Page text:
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Change the order of name resolution


Be able to determine the default order of host name resolution on BSD systems and recognize which configuration file controls the order of host name resolution.


Most programs (like ping and traceroute) that do a hostname lookup use the gethostbyname(3) or getaddrinfo(3) functions. Commonly the local file /etc/hosts is used first and then normal DNS lookups are done if needed. (The /etc/hosts file is introduced in section TODO.)

Note that ping or telnet can be used to show hostname lookups as the systems sees them.

On NetBSD and FreeBSD, the "name-service switch dispatcher" configured in /etc/nsswitch.conf is used to select which sources for hostname lookups to use and what order to use them. The possible sources are "files" for /etc/hosts, "dns" to use DNS, and "nis" to use NIS (aka "YP"). For example:

$ grep ^hosts /etc/nsswitch.conf
hosts:          files dns

On OpenBSD, the /etc/resolv.conf has an additional "lookup" keyword which defines the ordering of the databases to use, such as "bind" for using DNS (network-based), "file" for searching in /etc/hosts, and "yp" for retrieving from a YP server. If the /etc/resolv.conf file doesn't exist on OpenBSD, then the only the /etc/hosts file is used. If the /etc/resolv.conf file does exist but does not define the "lookup", then the default "lookup" order is: "bind file".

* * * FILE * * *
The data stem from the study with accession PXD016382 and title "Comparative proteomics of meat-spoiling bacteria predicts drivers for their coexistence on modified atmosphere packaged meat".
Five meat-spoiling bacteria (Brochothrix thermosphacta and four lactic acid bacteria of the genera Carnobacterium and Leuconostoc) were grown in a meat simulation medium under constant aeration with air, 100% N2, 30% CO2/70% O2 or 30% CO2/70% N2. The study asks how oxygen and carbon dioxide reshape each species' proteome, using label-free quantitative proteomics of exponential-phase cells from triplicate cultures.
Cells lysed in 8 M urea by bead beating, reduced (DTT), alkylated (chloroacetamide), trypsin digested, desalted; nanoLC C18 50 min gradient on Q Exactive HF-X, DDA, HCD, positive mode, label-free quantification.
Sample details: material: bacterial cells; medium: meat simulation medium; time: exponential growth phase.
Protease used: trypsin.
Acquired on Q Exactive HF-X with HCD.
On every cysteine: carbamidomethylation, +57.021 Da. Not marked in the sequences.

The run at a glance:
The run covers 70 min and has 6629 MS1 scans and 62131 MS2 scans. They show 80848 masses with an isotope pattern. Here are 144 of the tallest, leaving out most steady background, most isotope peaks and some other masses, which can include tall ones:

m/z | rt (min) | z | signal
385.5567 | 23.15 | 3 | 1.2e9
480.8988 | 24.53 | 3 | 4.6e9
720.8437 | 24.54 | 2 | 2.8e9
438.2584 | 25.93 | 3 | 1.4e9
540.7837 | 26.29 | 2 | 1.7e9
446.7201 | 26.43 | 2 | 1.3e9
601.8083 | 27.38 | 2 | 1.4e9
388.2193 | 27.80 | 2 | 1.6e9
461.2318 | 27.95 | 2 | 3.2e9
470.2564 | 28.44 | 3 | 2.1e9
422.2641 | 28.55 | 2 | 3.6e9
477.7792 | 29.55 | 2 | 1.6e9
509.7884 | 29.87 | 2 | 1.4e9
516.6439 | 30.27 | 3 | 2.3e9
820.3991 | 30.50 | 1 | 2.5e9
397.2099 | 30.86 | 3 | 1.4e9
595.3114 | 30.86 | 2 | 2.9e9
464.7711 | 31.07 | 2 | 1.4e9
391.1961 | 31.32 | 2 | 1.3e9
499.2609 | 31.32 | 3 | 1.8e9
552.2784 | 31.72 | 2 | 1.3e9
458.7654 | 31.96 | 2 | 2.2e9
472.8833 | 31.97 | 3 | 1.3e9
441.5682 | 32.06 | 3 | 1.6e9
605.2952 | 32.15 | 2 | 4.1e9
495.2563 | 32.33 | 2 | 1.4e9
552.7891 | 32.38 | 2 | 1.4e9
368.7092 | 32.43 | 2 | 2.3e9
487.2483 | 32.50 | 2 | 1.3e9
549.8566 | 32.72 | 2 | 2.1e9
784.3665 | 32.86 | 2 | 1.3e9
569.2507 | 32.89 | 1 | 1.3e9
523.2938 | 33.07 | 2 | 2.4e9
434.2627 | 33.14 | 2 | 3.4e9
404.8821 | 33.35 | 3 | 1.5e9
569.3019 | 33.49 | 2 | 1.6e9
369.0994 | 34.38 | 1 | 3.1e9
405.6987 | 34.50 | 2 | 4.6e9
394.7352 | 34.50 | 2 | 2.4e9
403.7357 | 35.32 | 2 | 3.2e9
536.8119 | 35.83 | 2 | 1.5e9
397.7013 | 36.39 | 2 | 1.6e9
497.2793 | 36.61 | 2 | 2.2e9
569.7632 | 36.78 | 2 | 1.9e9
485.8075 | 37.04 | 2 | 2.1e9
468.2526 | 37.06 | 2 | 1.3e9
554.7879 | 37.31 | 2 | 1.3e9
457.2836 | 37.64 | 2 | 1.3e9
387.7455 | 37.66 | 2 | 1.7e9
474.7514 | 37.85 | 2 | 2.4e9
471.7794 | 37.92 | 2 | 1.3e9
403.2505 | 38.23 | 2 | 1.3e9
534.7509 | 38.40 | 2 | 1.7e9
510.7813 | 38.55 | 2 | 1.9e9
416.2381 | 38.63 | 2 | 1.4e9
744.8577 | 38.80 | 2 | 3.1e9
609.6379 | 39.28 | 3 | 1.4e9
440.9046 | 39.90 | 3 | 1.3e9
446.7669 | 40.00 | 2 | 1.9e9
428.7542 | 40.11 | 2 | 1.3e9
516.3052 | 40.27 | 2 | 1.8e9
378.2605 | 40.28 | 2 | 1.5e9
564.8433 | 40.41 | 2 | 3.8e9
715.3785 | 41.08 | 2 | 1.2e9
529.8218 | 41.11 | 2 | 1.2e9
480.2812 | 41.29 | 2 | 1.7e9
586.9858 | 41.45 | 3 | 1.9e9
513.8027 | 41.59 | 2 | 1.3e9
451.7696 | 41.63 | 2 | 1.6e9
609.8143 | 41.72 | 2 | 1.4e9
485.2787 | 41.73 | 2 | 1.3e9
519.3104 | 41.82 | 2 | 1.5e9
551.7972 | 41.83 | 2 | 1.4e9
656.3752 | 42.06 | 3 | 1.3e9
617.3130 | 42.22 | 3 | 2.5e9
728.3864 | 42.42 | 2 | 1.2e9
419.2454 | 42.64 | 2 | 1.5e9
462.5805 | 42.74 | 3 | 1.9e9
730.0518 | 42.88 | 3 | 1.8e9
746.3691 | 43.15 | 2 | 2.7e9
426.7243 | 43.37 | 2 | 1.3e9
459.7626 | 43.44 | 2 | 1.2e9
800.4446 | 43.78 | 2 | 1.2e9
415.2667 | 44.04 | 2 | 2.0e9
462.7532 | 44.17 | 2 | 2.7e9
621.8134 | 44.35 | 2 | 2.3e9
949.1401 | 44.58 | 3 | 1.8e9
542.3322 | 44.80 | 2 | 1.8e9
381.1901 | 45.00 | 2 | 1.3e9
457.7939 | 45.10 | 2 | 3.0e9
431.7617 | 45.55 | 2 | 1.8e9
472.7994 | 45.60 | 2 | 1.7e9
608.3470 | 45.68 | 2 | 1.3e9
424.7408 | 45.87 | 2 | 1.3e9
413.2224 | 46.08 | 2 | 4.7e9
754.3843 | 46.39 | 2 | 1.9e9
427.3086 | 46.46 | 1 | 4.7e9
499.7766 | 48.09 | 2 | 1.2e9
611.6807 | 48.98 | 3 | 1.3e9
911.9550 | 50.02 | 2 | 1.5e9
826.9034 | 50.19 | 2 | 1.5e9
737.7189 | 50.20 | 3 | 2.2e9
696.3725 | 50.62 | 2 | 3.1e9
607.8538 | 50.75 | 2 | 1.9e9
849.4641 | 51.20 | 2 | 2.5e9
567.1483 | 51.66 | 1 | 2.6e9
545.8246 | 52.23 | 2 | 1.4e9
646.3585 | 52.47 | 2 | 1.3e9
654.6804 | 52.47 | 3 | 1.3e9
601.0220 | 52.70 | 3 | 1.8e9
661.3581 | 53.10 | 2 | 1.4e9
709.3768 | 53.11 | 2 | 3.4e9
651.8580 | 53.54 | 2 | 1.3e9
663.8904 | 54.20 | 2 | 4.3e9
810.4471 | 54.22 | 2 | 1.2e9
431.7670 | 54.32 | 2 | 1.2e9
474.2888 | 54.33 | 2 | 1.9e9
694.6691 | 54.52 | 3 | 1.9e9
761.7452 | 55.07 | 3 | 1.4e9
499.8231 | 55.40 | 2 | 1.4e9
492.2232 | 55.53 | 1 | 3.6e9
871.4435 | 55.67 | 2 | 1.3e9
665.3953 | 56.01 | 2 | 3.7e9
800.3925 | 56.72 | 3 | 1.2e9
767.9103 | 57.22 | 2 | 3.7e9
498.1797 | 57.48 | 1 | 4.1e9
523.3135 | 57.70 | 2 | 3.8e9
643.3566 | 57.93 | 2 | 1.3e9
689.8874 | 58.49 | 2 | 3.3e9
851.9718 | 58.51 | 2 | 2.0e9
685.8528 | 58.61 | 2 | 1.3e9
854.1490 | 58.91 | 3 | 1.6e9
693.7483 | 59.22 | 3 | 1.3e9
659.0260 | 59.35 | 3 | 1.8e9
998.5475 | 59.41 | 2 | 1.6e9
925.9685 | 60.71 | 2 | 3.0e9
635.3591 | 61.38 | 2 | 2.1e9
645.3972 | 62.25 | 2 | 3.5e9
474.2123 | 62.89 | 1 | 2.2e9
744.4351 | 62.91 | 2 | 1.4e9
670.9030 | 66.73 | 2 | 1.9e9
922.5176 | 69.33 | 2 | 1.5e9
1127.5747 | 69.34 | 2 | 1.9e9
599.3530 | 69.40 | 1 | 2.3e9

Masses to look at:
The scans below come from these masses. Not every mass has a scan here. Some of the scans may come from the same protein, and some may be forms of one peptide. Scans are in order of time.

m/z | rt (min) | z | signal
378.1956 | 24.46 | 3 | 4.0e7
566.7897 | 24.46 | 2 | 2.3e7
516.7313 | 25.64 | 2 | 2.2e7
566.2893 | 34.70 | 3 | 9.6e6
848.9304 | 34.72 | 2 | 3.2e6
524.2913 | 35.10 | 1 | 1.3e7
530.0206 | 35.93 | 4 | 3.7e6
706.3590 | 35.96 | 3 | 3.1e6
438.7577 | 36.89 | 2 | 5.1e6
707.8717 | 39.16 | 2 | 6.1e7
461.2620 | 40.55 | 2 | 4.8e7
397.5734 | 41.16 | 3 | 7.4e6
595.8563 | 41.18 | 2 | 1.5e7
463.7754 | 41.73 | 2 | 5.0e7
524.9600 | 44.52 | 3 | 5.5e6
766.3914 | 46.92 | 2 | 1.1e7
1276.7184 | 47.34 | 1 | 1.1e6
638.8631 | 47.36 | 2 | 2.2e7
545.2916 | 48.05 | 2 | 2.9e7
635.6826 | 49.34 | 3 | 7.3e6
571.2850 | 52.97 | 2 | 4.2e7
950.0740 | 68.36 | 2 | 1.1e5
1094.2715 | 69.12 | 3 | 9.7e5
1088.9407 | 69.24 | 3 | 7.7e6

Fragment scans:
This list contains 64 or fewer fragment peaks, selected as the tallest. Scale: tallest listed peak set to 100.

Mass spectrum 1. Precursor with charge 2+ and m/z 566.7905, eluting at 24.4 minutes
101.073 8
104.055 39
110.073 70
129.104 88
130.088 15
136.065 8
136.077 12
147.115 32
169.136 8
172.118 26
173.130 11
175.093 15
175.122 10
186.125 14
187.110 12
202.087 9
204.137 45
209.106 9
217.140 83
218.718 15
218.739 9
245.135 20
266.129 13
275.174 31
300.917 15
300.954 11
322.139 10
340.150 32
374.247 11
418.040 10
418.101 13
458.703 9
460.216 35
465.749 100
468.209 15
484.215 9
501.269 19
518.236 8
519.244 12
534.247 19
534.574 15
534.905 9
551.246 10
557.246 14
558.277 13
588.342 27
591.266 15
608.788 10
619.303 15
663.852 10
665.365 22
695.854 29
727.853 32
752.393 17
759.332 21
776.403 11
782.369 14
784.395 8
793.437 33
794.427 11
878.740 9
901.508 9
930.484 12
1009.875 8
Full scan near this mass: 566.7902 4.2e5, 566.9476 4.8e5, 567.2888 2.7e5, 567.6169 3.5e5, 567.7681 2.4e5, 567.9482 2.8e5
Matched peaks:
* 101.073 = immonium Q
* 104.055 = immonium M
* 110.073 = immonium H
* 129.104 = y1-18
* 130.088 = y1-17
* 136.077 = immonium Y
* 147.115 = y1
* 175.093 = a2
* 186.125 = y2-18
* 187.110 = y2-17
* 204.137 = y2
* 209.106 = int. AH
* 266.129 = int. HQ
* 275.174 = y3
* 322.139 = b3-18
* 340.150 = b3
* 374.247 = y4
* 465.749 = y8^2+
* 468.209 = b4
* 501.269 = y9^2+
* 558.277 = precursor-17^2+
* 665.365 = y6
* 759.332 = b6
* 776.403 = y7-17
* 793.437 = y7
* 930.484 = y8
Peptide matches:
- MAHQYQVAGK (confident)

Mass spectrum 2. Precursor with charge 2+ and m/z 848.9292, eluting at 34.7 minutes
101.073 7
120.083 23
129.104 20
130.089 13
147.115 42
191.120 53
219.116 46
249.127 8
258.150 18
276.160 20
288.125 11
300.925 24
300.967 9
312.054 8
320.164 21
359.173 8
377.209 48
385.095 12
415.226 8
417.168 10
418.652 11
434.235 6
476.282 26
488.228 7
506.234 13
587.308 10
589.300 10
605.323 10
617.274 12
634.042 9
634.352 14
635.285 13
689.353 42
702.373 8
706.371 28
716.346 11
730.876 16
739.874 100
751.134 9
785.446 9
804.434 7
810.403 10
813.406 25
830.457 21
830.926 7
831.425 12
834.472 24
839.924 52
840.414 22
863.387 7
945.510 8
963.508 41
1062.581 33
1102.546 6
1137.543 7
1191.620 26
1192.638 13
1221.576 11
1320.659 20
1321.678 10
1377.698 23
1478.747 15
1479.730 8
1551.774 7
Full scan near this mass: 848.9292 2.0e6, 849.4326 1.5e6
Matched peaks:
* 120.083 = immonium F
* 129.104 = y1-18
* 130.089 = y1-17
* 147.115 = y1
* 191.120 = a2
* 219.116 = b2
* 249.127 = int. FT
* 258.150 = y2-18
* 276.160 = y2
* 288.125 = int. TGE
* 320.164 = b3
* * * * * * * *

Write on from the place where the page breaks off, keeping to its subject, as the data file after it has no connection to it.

TODO: DragonFly has host.conf and nsswitch.conf -- verify what is used

When using normal DNS lookups, the DNS servers are defined in /etc/resolv.conf. This is covered in section TODO.

Note that a few programs -- like "dig" and "nslookup" -- do the DNS lookups directly because they are more specific.


Practice Exercises

More information

ping(8), telnet(1), nsswitch.conf(5), resolv.conf(5), host.conf(5)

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